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Cotton scarf - Bougainvillea Fire
Fiery as bougainvillea in full bloom, this scarf is designed by Margarita Lainez in El Salvador. She works on a double-frame loom with a wooden comb to obtain a thickly woven cotton scarf. Featuring bands of fuchsia, red and orange, the scarf ends with a hand-knotted fringe.
- 100% cotton
- 0.12 lbs
- 72 inches L x 9 inches W
- Fringe: 2.5 inches L
THE STORY BEHIND THE PRODUCT
Artisan Organization: Margarita Lainez
Country: Central America
"I was born in Chalatenango, El Salvador, where I lived until I was 15 years old, when I had to leave my home and go to the city to be able to continue with my studies. My parents were hardworking people, though they were not artisans.
"During El Salvador's civil war I moved to Argentina, but I lived in panic everyday fearing for the lives of my family and friends. And though it was the most challenging time of my life, living abroad is how I got interested in weaving. I studied all the traditional techniques that I could, and to this day I still find myself fascinated with it all. Now I know that back then I was weaving the threads of life: my own life, my family's life, and the lives of all the people I have had the good fortune to meet. It was like an opportunity to share all the knowledge I had acquired in a time when our El Salvador was going through difficult times.
"My initiation into the textile arts was in 1986, in a workshop where I was able to learn different techniques. Then I bought my first loom and a couple of books and the first things I wove were scarves. I must admit at first I didn't know much about it, I just started doing it as a way to keep busy rather than being constantly anxious about my loved ones. But as I learned more and more techniques I realized there was an infinite number of possibilities and opportunities that comes with this craft.
"And so I began to dream about returning to El Salvador when the war was over and work with children to help them deal with the horrors of war by offering weaving as occupational therapy. As soon as I returned to El Salvador I started to find out how to best share all that I had learned, but people like my sister thought I should work in something 'serious, formal.'
"No one seemed to understand what I was doing during that time. Sometimes even think I wasn't aware of how far wefts and warps can take you. In 1993 I was able to participate in a couple of important projects and I started teaching at a university in the design faculty.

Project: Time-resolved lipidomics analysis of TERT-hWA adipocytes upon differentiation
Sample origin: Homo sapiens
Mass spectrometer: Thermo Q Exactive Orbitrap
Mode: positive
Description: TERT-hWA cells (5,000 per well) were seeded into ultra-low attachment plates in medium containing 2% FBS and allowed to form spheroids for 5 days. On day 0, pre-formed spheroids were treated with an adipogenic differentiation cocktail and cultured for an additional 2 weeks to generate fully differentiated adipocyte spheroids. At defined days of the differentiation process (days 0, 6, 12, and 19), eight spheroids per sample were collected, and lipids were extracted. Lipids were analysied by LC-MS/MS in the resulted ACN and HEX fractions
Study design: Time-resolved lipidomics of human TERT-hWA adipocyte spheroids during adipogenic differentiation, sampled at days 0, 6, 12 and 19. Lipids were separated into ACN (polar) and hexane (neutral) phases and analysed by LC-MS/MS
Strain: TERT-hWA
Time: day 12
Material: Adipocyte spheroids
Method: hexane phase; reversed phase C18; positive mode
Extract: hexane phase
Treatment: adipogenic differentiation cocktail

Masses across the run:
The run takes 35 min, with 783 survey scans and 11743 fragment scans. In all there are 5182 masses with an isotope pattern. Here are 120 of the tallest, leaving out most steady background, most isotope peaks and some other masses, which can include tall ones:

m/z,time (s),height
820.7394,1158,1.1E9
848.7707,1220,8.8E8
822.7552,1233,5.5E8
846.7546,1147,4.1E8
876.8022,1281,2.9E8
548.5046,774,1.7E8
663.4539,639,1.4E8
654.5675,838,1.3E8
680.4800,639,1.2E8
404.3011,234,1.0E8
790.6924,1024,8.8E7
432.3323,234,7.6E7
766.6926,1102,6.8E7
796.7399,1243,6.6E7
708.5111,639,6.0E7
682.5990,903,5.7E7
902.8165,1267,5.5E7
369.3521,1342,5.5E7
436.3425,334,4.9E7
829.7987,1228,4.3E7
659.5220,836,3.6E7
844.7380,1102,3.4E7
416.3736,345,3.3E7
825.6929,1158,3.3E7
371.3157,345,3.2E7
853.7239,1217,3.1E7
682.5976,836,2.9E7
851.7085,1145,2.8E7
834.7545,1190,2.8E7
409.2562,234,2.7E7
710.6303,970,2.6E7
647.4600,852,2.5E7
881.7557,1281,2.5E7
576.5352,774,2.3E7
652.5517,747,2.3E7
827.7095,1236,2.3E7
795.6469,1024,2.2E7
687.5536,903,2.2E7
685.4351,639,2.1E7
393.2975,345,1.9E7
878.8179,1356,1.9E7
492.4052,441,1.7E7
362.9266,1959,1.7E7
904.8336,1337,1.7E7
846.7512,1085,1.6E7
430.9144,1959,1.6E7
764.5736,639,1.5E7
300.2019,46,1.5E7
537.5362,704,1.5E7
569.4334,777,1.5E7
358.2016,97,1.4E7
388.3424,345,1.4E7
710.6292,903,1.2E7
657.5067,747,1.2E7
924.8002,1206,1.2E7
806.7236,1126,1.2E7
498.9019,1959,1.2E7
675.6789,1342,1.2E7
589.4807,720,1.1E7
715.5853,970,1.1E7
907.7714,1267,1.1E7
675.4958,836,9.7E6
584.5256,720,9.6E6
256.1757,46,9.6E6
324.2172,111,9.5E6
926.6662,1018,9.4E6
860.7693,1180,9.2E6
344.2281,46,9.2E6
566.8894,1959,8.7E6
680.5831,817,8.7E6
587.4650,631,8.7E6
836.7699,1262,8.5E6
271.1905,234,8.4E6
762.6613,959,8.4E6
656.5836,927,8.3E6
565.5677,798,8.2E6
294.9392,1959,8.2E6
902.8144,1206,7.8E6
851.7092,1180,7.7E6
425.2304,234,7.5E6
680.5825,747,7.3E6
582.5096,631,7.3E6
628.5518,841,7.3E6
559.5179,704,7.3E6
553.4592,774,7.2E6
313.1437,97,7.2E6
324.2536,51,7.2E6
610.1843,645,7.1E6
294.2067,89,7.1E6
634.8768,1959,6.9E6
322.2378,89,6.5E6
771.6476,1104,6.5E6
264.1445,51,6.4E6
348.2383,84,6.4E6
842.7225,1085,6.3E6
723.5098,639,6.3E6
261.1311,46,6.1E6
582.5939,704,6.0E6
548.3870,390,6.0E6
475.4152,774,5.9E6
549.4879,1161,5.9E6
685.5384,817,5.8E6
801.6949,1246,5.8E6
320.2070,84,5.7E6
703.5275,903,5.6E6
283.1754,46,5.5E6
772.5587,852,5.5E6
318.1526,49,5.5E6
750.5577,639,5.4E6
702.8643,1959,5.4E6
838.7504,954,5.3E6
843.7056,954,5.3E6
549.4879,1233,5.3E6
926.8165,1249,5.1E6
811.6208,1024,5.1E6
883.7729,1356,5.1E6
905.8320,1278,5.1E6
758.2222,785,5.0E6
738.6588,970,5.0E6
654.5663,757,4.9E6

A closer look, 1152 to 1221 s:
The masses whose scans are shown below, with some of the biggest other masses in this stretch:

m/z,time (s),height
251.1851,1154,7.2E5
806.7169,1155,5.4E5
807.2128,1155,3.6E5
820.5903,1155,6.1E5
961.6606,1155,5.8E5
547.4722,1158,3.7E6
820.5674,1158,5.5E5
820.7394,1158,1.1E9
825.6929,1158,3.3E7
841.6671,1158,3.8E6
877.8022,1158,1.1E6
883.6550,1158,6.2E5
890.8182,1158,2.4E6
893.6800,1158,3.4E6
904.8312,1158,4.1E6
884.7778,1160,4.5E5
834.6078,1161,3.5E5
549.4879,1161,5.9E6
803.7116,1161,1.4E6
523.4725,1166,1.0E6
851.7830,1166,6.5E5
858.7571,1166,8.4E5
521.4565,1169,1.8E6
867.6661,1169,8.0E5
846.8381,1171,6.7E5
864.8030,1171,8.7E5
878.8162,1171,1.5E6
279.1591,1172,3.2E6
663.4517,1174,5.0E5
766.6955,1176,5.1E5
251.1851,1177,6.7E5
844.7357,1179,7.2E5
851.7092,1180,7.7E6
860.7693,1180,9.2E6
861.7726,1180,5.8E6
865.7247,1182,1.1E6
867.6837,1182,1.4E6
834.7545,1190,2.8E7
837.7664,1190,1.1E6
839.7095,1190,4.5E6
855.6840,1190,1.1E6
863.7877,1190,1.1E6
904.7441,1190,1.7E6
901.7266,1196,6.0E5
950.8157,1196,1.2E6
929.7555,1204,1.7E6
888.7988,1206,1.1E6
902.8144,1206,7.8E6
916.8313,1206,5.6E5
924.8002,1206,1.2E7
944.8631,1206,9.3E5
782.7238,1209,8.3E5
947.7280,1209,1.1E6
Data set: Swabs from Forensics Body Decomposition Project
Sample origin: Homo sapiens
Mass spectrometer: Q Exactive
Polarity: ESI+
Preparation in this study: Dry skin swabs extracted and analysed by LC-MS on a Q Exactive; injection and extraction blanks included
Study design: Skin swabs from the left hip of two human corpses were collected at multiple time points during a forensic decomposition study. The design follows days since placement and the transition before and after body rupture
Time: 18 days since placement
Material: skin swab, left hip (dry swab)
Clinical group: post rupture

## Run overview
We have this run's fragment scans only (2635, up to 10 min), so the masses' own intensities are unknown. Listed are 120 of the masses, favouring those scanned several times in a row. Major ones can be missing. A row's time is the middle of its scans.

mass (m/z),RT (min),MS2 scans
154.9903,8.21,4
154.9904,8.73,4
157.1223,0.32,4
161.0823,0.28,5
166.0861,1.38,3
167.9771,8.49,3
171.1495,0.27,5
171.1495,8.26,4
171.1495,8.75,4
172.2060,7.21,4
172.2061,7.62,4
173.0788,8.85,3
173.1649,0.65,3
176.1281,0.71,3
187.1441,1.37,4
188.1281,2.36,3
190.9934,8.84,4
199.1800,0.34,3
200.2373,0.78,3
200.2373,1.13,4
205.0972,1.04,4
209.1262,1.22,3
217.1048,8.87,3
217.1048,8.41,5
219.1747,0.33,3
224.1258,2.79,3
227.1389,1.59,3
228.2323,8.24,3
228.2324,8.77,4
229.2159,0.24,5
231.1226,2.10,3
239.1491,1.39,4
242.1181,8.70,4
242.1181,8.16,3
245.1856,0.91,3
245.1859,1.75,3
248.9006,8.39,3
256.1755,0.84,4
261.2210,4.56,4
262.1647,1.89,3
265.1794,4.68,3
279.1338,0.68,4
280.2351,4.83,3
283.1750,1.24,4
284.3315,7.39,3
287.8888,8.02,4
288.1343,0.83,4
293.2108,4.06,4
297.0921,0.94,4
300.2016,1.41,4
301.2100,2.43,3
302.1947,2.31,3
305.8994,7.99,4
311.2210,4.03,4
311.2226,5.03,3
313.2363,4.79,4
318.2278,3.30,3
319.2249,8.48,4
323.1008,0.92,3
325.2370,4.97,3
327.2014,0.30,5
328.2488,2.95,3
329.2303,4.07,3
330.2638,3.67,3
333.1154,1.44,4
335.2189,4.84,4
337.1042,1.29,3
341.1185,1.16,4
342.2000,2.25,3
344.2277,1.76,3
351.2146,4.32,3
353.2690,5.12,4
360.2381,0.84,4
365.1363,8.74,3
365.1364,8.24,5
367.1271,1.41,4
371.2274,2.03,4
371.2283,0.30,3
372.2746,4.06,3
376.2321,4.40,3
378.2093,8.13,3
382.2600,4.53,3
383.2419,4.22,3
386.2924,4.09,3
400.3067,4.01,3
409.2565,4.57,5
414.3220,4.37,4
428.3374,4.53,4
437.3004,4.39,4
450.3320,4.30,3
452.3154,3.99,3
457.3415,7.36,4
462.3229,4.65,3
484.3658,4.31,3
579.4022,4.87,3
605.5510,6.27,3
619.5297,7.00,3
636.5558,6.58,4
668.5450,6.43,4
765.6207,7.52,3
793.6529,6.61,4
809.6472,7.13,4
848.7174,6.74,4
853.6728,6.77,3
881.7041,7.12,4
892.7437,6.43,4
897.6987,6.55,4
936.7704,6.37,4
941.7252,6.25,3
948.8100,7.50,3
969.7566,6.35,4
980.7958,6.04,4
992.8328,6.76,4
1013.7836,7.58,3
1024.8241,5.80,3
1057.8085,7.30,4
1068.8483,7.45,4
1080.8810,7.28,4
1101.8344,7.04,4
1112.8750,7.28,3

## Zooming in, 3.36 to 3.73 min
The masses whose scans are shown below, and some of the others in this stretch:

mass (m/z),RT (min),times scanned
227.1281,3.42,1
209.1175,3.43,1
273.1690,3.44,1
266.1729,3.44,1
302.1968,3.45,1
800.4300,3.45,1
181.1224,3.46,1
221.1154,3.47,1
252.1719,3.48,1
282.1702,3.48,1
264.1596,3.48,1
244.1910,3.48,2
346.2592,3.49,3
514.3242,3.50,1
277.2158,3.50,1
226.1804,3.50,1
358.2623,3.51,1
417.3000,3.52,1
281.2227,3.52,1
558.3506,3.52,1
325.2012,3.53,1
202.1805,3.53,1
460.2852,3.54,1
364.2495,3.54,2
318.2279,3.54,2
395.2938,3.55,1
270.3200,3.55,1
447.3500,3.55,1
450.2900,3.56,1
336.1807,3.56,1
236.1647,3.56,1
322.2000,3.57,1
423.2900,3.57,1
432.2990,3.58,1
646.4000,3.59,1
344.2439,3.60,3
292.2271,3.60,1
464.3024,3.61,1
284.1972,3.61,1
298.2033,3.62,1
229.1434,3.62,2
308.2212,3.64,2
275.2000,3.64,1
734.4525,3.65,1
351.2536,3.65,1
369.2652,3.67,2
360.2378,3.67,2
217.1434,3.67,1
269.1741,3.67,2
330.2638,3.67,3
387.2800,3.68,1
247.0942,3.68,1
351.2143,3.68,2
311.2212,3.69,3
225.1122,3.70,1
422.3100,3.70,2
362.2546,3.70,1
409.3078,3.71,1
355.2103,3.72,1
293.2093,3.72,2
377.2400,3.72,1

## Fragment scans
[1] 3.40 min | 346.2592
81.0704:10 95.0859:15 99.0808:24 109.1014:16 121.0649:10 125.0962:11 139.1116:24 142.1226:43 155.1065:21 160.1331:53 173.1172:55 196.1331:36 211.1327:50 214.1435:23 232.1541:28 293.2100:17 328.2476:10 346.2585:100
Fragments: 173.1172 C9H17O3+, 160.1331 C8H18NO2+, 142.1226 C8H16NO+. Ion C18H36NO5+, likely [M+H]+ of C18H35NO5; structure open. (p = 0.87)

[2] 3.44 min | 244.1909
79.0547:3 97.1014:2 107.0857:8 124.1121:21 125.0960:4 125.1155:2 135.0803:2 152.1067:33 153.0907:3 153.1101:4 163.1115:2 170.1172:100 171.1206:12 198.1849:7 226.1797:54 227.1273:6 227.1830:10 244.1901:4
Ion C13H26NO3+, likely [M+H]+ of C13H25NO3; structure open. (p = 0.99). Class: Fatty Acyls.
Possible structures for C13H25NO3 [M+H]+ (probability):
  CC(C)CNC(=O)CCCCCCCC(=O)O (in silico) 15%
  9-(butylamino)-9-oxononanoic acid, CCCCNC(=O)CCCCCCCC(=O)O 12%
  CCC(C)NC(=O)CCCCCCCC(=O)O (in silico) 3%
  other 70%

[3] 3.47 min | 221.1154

"I also participated in a project with women's groups living in the countryside with a long-standing weaving tradition. One of the moments of greatest satisfaction came when my sister proudly congratulated me for what I was doing. But in truth, it has been a long road paved with many doubts, many challenges, twists and turns. Nevertheless, I have always had the conviction and certainty that this is what I want to do.
"In 1997 I opened a workshop where I could teaching all the different weaving techniques. I called it Aracn√© after spiders, weavers par excellence. We get together once a week to weave and we sell what we make. The idea is for people to come to the workshop to see how the piece they bought was made.
"I still travel around the country teaching young people. And, I am still learning too! Everyday offers an experience and an opportunity to improve oneself and enrich our knowledge.
"My dream for the future is to have a larger space with many looms so I can share my knowledge with others who feel and live textiles like I do. I dream of peace and tranquility returning to El Salvador so I may keep the doors to my workshop opened for everybody, without fear of delinquency. I want to create a space where everyone is welcomed, learning and sharing and above all, feeling excited about holding fibers in one's hands and weaving them into something beautiful. I would like others to feel as happy as I do when I hold a woven piece in my hands. See how a piece is made up of one thread, then another thread‚Ä¶ fragile threads that when united in a weave they become strong and warm and colorful. That's the beauty of what we do, this is what we like, and that is the most gratifying aspect of our craft, to be able to do what we like. We love seeing how other people ‚Äì people we don‚Äôt know ‚Äì like our pieces too, thus creating a special, well-woven and colorful bond.
"I am very thankful to Novica for the opportunity for promoting my country‚Äôs textile heritage and I would like Novica customers to know that what you have in your hands wasn't only created to be sold ‚Äì it is rich with our experiences. We would like you to come and visit with us and it would be a pleasure if you would like to stay to chat and weave with us!" "